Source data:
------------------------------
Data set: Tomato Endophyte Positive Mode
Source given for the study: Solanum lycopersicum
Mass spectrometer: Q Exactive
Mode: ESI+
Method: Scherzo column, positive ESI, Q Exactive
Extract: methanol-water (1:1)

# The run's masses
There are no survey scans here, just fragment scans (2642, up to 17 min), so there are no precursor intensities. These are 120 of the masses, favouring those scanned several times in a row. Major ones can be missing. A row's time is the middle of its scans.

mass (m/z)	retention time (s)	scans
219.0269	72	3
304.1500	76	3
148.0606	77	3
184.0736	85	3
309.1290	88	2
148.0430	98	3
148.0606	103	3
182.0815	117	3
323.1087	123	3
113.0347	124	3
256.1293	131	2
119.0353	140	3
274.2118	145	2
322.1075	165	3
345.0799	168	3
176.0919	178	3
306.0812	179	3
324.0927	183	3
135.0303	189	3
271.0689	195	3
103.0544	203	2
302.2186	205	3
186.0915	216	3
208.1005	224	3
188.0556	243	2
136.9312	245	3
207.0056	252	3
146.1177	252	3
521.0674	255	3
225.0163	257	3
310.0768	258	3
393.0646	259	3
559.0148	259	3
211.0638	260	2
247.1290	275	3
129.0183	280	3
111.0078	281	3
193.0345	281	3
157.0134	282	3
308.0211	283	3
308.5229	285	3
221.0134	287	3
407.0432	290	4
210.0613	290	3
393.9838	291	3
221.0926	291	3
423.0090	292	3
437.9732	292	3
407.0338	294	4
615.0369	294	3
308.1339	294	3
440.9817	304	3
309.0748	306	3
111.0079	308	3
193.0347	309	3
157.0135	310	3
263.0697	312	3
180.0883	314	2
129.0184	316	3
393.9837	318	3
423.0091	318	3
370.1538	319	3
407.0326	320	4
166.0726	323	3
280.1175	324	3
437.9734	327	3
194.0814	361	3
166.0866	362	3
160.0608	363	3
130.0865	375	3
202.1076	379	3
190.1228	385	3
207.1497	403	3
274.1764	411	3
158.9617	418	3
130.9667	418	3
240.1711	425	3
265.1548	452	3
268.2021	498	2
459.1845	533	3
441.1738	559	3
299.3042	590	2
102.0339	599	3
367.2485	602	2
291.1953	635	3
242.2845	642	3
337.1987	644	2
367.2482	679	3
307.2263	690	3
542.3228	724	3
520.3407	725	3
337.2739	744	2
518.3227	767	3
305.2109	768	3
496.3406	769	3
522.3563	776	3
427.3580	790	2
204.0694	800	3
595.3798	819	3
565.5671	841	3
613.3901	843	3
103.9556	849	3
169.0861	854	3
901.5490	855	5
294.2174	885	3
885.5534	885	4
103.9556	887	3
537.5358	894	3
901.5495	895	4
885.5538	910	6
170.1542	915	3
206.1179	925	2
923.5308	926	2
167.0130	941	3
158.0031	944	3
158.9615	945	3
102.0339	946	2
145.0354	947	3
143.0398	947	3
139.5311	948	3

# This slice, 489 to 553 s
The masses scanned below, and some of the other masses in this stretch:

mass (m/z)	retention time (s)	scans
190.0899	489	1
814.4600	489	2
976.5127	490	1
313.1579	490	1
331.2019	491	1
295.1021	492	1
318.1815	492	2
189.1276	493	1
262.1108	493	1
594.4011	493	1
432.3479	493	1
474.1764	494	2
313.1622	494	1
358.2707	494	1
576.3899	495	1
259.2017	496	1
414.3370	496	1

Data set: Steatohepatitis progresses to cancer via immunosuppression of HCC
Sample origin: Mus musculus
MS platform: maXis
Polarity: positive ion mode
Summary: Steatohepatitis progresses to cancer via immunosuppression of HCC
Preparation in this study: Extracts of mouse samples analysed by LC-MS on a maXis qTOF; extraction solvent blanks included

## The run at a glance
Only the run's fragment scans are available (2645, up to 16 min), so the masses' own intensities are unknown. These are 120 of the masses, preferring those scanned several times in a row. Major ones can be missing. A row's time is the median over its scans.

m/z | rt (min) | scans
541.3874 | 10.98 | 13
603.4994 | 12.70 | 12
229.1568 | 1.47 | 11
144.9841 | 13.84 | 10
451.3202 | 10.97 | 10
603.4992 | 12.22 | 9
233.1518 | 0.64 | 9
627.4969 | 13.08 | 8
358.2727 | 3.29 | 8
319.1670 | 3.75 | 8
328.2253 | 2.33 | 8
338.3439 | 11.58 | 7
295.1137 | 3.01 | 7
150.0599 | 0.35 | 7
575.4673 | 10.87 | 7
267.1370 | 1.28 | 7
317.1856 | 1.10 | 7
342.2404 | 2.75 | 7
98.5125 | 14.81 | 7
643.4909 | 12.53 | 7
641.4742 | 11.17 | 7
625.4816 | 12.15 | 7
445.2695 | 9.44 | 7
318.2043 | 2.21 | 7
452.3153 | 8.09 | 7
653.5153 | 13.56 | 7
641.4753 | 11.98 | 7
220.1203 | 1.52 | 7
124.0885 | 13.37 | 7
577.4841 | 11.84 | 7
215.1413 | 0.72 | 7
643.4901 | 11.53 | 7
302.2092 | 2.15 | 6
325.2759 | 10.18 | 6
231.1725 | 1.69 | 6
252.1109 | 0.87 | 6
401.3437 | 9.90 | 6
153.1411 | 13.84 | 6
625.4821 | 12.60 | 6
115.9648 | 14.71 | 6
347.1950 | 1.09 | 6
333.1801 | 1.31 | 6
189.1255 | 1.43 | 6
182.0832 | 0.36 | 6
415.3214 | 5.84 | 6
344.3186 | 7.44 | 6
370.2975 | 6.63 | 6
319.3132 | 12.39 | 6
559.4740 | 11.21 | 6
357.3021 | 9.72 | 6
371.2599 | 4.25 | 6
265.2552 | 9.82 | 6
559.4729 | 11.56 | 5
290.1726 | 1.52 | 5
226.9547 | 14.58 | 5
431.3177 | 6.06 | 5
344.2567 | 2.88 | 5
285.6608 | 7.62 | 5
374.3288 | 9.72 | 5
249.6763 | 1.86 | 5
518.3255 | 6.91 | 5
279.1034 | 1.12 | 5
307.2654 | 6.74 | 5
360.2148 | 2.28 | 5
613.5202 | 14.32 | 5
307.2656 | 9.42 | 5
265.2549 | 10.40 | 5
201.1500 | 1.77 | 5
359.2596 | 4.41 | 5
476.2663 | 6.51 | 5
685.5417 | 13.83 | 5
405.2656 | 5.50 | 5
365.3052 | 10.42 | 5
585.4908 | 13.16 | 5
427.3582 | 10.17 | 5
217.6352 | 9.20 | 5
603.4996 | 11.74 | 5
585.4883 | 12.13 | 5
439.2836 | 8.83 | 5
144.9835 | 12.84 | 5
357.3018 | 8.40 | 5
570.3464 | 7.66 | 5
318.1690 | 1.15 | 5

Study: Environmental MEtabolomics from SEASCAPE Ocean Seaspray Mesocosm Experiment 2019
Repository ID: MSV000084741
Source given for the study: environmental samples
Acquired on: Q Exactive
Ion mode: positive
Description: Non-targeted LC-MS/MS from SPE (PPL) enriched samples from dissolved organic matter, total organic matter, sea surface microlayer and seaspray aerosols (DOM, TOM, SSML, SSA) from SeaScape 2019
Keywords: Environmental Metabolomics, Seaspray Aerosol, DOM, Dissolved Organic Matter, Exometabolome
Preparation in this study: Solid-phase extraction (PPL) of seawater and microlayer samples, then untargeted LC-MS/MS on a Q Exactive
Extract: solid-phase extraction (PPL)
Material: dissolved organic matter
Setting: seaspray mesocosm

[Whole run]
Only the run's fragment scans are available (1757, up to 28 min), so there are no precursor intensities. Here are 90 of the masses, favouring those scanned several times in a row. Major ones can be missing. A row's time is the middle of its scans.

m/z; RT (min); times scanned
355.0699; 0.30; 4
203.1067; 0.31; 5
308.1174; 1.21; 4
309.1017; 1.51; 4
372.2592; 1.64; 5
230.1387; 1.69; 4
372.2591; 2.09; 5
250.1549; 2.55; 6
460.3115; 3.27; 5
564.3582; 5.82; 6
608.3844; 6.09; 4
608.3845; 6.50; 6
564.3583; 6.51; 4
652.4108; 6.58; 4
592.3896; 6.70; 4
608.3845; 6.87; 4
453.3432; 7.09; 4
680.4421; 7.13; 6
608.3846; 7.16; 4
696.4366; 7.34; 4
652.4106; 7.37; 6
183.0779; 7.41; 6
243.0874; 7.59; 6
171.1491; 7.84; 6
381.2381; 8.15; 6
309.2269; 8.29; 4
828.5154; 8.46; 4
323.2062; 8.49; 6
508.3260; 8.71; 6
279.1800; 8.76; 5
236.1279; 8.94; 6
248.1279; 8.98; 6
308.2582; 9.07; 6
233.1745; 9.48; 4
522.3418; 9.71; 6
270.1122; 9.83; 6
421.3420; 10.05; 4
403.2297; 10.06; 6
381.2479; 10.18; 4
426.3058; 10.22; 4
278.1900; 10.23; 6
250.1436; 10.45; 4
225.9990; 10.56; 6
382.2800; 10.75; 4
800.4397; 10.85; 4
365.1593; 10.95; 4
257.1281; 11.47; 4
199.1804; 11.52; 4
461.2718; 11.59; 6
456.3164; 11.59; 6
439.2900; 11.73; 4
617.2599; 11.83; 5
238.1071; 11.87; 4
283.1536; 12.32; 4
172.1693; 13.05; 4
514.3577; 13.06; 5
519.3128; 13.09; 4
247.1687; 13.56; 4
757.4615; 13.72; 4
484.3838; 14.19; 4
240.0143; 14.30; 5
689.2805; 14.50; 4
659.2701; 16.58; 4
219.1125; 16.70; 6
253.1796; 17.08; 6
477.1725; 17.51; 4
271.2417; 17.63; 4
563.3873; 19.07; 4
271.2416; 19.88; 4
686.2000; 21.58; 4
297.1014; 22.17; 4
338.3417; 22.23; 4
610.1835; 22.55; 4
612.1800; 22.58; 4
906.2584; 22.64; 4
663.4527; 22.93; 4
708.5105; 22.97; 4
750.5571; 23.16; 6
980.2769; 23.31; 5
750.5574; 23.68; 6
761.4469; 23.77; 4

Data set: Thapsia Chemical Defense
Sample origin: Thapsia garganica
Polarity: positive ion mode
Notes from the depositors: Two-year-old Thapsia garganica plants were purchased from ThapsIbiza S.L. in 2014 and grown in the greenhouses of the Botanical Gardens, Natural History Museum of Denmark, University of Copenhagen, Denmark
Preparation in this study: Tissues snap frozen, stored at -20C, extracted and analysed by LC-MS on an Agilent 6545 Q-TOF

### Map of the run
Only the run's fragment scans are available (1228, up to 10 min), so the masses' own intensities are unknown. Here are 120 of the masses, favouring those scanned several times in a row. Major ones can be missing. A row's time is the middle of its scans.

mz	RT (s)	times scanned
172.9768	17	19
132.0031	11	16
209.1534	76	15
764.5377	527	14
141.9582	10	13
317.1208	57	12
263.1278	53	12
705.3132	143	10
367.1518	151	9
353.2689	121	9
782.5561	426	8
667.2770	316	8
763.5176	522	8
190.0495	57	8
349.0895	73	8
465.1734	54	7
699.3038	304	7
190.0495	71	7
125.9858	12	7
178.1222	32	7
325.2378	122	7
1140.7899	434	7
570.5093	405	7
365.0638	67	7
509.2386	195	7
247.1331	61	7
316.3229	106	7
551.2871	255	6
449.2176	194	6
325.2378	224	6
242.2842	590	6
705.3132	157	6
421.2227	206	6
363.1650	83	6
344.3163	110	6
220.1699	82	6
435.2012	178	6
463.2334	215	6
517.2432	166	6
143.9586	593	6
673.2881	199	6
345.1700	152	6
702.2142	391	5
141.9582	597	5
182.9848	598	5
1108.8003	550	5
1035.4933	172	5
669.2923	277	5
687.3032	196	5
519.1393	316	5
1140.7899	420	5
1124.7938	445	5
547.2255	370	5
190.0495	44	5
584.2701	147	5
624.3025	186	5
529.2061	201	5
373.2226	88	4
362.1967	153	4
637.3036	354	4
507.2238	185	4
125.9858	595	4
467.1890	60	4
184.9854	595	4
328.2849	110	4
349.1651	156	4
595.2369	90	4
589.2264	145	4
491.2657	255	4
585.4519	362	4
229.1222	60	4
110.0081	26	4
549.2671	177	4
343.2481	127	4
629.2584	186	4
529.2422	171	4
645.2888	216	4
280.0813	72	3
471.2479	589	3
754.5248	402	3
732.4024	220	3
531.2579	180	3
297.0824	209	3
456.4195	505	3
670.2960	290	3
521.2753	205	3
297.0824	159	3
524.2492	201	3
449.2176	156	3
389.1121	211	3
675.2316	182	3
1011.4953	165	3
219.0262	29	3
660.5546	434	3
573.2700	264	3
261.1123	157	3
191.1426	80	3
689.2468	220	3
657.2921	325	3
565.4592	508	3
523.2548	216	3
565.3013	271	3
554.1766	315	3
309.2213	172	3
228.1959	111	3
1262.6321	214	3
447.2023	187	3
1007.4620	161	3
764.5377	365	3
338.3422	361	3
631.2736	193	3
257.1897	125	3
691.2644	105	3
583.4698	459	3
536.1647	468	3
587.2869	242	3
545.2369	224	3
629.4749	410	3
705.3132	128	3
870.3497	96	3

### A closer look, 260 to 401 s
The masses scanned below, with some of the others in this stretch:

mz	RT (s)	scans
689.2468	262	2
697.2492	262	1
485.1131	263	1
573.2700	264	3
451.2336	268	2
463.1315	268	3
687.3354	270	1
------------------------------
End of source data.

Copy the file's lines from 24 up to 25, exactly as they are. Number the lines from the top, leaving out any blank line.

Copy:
345.0799	168	3
176.0919	178	3